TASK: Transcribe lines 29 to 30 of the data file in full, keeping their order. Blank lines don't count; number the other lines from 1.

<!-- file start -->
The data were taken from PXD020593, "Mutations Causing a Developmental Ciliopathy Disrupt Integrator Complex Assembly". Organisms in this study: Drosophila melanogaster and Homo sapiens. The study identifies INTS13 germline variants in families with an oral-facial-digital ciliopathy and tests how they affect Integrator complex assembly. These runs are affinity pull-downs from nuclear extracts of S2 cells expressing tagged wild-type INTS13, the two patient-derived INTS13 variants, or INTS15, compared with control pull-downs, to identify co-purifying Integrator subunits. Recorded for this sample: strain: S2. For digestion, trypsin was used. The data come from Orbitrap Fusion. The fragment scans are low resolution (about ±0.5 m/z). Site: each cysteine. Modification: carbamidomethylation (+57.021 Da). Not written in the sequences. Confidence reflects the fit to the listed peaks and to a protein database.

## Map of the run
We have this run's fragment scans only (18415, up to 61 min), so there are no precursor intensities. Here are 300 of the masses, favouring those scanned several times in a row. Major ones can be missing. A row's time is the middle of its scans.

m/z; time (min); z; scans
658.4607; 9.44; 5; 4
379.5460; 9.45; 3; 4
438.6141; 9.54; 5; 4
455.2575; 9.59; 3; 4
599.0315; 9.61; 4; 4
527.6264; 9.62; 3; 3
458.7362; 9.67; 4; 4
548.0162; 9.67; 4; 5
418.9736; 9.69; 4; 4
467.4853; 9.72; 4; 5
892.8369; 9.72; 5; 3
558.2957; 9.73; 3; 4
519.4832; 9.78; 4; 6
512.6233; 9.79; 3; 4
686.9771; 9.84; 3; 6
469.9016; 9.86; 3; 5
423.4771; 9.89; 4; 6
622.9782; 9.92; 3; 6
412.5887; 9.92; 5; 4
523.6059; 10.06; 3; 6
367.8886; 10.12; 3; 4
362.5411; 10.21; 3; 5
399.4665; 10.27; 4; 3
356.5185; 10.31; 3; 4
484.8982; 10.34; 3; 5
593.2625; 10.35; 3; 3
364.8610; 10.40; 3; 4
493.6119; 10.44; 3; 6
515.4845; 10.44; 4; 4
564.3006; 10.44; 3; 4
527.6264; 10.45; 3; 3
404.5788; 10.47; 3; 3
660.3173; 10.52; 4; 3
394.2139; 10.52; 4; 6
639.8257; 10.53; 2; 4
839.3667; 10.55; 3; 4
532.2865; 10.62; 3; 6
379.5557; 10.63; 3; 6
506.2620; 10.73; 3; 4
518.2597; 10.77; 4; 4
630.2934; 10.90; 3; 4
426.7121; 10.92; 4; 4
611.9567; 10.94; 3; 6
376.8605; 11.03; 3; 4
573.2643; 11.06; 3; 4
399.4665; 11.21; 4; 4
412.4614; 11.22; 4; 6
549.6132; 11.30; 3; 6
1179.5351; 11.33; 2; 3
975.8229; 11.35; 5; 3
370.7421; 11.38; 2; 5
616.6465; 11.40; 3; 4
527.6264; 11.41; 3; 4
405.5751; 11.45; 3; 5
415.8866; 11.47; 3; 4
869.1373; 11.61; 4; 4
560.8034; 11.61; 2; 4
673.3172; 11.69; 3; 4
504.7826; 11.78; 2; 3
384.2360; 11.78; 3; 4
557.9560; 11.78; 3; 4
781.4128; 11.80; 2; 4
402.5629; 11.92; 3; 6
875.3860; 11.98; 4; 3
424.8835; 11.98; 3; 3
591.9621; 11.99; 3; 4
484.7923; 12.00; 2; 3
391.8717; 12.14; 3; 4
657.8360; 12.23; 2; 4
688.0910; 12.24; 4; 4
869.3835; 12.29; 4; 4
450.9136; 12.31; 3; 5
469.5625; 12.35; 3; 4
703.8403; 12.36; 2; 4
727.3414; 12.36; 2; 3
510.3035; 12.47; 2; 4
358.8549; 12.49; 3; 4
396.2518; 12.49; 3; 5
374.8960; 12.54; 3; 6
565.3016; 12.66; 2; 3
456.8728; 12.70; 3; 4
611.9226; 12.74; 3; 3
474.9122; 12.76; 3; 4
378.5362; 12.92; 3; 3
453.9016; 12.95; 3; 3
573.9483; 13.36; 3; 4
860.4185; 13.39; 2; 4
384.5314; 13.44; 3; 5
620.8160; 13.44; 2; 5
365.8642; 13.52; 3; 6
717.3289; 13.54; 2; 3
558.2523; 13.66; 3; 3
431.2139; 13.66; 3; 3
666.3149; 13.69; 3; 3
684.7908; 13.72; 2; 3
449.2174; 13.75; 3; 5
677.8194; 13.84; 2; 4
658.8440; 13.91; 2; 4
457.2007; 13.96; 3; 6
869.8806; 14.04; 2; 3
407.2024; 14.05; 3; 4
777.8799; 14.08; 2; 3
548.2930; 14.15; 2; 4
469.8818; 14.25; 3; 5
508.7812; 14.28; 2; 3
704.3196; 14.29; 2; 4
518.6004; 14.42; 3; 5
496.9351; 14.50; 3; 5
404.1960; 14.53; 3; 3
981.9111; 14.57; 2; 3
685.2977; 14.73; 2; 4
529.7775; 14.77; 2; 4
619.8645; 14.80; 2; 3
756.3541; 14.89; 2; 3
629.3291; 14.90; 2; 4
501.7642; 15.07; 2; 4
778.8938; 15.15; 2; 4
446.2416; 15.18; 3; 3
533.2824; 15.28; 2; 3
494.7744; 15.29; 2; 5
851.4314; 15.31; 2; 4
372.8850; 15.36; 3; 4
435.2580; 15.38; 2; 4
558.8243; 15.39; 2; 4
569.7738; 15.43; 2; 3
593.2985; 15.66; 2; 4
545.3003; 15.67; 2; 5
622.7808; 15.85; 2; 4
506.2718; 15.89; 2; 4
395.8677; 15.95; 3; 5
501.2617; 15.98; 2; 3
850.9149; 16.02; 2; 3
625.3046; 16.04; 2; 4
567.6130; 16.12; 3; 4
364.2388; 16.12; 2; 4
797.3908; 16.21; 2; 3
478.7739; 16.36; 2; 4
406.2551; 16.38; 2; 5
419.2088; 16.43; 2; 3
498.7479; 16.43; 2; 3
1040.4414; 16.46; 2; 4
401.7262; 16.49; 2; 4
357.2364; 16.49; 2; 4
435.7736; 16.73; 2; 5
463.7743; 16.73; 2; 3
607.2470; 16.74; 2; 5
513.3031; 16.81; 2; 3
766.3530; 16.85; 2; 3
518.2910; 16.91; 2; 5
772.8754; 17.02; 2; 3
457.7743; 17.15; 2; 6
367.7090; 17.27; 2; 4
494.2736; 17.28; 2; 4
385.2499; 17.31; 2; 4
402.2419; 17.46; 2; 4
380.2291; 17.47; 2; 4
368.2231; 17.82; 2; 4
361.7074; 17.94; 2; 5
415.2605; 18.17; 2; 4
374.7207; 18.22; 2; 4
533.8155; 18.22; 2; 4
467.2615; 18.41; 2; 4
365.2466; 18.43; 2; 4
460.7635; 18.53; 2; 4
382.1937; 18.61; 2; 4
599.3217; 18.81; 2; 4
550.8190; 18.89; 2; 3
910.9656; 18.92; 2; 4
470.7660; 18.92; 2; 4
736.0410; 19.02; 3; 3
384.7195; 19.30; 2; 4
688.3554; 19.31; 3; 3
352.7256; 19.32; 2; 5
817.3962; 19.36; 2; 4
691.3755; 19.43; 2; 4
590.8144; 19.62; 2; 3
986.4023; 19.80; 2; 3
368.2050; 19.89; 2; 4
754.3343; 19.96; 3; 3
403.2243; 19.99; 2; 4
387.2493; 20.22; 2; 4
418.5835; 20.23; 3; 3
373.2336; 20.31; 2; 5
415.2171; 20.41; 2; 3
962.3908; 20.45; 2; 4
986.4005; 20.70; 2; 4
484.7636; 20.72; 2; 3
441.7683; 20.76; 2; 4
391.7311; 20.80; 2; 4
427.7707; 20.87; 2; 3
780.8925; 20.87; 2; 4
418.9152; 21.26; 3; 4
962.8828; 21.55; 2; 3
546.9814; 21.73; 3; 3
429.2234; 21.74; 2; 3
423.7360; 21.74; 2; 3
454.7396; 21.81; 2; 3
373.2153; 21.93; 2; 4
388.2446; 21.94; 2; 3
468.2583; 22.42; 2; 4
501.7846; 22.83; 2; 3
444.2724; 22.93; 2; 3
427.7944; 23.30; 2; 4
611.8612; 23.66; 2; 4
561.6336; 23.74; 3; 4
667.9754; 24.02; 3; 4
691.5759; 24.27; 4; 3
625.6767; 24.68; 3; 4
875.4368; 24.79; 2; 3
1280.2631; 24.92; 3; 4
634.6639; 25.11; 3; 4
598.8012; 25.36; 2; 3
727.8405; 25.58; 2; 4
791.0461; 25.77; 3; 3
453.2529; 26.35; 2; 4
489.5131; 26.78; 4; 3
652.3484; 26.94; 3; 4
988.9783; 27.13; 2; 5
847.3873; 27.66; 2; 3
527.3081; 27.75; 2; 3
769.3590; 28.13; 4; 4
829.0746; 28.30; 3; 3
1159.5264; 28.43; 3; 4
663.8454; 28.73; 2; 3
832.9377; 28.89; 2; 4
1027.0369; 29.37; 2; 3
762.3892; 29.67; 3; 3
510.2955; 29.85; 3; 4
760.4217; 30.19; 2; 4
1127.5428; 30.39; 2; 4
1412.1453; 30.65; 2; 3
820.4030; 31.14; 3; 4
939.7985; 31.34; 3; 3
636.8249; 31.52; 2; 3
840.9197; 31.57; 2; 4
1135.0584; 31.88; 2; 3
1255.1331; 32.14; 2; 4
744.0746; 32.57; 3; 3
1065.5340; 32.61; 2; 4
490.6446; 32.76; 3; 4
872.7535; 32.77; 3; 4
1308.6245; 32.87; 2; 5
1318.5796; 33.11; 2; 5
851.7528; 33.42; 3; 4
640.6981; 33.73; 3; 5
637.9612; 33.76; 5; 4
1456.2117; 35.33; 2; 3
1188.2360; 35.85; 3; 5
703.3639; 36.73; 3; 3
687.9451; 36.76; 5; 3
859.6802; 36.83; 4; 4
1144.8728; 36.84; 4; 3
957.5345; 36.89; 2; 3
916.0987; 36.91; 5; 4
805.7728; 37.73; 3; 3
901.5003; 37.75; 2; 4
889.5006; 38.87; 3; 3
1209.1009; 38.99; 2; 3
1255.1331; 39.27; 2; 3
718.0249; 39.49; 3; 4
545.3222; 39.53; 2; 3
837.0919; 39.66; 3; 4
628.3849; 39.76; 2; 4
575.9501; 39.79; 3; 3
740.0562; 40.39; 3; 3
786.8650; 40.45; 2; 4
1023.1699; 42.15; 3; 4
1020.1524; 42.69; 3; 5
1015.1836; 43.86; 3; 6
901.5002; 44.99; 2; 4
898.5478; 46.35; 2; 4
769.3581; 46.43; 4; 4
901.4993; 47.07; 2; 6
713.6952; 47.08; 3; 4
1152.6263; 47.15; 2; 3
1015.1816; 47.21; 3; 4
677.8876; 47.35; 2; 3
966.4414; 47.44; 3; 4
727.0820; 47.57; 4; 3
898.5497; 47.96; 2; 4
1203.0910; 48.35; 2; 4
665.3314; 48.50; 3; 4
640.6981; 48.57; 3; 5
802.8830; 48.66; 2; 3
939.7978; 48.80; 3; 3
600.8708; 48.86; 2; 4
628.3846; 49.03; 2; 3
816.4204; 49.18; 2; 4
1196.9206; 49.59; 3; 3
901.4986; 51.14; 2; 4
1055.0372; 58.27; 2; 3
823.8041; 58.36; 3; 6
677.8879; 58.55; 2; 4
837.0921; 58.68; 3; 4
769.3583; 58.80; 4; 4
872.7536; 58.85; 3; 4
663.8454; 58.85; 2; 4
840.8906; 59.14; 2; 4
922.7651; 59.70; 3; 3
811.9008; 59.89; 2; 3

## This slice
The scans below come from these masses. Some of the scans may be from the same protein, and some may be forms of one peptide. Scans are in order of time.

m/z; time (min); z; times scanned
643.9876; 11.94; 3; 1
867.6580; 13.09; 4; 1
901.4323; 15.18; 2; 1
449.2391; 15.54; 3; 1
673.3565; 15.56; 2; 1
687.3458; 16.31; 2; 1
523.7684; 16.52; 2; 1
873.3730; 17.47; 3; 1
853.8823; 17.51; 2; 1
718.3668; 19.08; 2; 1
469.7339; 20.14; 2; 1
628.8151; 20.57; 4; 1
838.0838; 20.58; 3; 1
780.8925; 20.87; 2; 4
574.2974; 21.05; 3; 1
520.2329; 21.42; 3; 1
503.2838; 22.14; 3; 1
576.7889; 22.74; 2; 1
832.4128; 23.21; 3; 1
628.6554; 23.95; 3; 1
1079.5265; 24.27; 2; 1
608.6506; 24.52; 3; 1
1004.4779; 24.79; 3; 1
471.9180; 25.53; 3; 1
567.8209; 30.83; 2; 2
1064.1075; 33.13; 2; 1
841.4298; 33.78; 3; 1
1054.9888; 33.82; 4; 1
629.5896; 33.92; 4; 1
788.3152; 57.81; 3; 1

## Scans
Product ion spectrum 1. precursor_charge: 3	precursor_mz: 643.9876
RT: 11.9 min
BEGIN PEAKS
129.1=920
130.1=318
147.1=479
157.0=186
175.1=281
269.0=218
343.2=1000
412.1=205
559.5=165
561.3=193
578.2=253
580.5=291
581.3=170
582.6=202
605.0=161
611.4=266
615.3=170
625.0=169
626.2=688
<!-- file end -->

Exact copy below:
484.8982; 10.34; 3; 5
593.2625; 10.35; 3; 3